In a 5-2 decision, the court does not introduce any changes to the military court martial system. Instead, the majority finds that there are no constitutional issues with the military’s use of a five-military member panel to decide Criminal Code matters (vice a 12-person civilian jury that is constitutionally protected for civilian trials). The court also upheld their previous finding in Moriarity which determined that there is no need for a military connection, or nexus, for a military court martial to assume jurisdiction over a Criminal Code offence. Failure to allow the military justice system to operate as-is, the majority find, could have the result of undermining confidence in the military justice system, and affect morale within the military.
The dissenting opinion of Justices Karakatsanis and Rowe is diametrically opposed.
In a powerful dissent, these justices find that, to be heard before a 5-member panel, Criminal Code offences which could attract a term of imprisonment of 5 years or more actually should require a military nexus. Otherwise, the matter should be remanded to civilian court. The dissenting voice finds that the current military justice framework has clear unconstitutional elements, and would have dramatically altered the rights of a military accused facing criminal charges. I agree with that dissent.
The net result
The result is that the majority decision endorses a two-tiered system of justice in Canada. Soldiers, sailors and aviators will continue to be the only persons in Canada who are denied the constitutional right to a jury trial. A military accused charged with aggravated assault, for example, may be heard before a 5-person, all military panel. A conviction requires unanimity within this panel. A civilian charged with the exact same offence will have the right to a 12-person jury trial. It may be more difficult, optically, to achieve unanimity from a 12-person jury, than from a 5-person panel particularly when those five persons are drawn from the same pool (military officers) who share the same values, and ethos and reports -- before and after the trial -- to the same employer, the military chain of command.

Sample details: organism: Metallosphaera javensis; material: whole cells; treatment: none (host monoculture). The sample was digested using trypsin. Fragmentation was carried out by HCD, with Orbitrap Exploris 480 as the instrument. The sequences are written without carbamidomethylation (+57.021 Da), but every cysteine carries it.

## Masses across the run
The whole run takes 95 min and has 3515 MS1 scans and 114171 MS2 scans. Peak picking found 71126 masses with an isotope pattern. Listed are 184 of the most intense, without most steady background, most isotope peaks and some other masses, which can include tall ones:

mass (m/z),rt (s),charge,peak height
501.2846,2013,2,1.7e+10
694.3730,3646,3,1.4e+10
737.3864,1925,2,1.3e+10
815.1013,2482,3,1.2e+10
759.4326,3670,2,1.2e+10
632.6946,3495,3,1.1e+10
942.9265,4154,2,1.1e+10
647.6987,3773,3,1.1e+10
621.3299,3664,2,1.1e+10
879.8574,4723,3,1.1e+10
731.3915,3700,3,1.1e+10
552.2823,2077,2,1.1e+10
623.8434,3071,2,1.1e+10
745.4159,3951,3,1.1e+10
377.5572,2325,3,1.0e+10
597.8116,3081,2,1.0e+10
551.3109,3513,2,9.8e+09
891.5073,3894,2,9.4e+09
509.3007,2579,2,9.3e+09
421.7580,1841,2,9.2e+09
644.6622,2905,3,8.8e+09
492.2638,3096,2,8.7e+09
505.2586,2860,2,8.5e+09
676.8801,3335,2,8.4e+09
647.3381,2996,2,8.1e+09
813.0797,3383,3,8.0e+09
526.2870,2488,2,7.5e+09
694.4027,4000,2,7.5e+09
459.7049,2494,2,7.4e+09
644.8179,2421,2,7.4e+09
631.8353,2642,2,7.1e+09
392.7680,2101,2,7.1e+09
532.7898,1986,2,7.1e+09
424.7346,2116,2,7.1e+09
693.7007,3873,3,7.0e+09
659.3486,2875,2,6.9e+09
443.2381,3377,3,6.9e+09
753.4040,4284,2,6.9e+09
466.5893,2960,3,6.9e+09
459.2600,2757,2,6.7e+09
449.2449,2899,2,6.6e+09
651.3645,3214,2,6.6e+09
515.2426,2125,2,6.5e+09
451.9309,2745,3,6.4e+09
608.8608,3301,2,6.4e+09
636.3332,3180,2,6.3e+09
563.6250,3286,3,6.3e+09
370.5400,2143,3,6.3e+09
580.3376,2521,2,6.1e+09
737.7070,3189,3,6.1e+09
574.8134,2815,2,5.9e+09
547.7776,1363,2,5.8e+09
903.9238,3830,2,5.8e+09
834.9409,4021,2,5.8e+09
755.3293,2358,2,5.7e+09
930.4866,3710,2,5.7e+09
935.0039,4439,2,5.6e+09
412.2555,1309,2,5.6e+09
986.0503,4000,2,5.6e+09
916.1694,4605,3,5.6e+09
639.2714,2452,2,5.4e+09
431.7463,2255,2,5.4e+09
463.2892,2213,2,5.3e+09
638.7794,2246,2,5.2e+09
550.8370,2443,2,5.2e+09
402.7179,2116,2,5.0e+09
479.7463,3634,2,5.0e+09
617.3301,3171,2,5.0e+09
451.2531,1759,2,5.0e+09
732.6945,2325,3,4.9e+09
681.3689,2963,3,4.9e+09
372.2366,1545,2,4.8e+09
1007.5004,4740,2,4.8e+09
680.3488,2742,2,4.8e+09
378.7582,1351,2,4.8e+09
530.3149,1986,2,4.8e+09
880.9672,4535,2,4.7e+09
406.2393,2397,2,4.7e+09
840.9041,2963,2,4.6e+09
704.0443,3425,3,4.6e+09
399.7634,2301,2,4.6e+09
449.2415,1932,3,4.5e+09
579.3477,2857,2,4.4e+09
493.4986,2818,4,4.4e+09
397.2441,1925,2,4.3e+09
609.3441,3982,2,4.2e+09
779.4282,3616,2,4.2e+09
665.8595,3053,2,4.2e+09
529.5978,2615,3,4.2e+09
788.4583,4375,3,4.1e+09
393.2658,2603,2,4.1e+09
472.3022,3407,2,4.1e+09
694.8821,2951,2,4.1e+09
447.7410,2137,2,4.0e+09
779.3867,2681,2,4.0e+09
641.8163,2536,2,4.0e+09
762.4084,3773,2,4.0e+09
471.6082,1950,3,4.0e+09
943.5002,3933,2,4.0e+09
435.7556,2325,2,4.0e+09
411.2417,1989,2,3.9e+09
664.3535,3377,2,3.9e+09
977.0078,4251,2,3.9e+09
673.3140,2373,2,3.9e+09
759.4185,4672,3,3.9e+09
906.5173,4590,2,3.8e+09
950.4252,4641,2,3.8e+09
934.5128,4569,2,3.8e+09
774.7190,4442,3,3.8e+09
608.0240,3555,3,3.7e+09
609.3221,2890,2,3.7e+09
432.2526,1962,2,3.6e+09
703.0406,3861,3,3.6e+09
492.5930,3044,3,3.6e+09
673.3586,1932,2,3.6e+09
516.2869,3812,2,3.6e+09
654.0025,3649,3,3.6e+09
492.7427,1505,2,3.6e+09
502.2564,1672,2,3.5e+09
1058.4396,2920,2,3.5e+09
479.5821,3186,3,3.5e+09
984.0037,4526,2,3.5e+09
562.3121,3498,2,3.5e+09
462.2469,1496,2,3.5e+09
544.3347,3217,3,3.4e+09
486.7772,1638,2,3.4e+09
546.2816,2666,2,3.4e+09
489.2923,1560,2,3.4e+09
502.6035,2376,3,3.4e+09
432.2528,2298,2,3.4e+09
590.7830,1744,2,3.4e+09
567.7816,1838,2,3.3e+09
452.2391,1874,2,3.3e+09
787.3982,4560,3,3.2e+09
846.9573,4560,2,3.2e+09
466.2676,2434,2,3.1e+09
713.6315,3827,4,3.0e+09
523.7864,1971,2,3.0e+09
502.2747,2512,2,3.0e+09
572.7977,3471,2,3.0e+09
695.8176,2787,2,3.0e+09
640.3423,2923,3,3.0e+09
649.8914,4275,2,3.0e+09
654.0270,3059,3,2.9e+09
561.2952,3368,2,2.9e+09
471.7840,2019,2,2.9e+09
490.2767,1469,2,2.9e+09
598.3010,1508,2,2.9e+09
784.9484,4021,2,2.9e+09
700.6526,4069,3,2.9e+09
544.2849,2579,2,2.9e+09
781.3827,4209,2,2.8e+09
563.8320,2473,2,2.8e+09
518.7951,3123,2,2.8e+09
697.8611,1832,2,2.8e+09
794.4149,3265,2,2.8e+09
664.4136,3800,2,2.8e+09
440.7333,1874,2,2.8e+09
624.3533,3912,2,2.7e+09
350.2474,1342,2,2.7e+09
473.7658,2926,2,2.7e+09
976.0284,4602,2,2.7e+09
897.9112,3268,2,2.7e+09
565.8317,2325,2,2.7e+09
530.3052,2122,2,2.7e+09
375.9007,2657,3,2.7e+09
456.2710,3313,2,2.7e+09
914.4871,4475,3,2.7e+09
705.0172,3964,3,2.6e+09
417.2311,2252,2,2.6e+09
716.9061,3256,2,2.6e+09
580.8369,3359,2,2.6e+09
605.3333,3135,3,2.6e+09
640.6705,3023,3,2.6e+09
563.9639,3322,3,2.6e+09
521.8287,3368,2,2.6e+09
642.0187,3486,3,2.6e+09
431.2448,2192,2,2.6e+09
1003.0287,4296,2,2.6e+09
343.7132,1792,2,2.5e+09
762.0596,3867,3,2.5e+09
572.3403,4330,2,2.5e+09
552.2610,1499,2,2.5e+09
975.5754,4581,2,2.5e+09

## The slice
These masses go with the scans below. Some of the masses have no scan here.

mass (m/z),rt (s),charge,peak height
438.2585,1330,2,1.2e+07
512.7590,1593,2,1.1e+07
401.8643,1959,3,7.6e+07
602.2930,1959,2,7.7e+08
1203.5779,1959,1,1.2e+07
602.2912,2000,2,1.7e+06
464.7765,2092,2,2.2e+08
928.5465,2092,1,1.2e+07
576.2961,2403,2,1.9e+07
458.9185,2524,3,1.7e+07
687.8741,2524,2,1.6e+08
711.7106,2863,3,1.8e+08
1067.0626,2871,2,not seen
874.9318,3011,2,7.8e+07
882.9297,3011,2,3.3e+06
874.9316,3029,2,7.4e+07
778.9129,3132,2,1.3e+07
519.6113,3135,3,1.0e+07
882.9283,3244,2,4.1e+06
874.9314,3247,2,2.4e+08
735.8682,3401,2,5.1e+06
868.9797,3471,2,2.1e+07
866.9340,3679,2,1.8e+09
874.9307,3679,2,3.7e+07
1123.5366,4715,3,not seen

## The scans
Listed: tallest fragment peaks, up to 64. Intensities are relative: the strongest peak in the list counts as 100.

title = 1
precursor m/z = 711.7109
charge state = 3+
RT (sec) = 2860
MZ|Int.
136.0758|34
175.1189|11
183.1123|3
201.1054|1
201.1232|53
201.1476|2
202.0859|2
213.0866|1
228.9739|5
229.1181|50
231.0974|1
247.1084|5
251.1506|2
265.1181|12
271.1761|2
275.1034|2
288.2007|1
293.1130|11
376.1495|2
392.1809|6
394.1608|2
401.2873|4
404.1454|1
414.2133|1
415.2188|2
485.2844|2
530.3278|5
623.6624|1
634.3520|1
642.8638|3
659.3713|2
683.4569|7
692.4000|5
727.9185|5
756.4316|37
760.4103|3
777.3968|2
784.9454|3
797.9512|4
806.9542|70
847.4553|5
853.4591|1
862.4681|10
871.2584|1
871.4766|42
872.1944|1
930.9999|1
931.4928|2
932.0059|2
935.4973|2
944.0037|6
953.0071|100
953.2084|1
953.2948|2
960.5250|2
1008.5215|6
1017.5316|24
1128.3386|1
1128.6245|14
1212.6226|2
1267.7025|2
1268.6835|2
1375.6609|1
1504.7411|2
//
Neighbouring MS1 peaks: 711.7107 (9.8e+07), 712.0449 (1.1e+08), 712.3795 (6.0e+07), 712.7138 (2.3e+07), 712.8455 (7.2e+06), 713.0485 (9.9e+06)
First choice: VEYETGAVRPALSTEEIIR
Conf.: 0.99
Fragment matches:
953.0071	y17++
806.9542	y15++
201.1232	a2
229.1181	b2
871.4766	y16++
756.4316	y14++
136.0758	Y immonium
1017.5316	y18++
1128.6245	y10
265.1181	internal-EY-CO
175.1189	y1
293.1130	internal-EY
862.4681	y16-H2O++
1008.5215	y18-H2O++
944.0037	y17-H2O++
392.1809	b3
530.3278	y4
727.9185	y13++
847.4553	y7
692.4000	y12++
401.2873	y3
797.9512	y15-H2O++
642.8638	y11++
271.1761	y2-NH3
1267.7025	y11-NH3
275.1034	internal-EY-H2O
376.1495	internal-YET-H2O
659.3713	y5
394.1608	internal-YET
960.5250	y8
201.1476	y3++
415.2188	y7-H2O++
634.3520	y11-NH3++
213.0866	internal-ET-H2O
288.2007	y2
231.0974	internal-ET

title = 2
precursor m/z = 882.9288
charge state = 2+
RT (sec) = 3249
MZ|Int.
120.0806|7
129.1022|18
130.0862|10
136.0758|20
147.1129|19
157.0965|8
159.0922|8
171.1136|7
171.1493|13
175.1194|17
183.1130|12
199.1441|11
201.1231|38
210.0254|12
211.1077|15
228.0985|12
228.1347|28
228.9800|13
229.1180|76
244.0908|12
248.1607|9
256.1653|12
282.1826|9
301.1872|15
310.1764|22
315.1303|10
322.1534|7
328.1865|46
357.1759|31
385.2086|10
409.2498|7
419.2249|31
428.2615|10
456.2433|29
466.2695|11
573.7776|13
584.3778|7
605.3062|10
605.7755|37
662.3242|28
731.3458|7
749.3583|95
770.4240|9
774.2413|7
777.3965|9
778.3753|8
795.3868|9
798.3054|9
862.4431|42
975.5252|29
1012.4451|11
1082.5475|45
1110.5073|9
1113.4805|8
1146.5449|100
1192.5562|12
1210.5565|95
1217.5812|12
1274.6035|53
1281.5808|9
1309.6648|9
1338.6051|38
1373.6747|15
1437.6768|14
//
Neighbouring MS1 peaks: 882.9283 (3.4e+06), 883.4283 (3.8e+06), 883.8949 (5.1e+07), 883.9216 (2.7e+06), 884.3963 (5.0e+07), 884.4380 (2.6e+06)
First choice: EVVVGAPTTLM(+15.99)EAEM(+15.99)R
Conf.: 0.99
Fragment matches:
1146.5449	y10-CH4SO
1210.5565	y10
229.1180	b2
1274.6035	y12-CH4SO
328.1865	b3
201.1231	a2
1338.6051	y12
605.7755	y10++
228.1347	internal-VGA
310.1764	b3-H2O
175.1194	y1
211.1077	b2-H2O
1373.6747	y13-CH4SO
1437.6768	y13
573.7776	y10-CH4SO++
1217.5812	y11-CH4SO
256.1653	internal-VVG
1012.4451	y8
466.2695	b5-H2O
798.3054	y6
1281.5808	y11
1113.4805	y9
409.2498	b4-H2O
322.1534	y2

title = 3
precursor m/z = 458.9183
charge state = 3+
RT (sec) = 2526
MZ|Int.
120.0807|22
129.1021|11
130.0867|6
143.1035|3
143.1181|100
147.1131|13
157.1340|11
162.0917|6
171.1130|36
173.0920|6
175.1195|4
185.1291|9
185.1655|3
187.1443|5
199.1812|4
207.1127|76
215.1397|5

To top if off, the judge is also a military officer.
For the foreseeable future, the military justice system will continue to operate separate and apart from civil society. Ne’er the two shall meet. In some ways, this runs counter to the growing trend of NATO countries which are eliminating military trials all together in peacetime.
Be that at it may it is now up to Parliament to decide whether the National Defence Act (NDA) should be amended, particularly in light of the 2018 report titled Administration of Justice in the Canadian Armed Forces submitted by the Auditor General. That report which concluded that:
"The Canadian Forces did not administrer the military justice system efficiently. There were delays throughout the various processes for both summary trials and court martial cases. In addition, systemic weaknesses, including the lack of time standards and poor communication, compromised the timely and efficient resolution of military justice cases."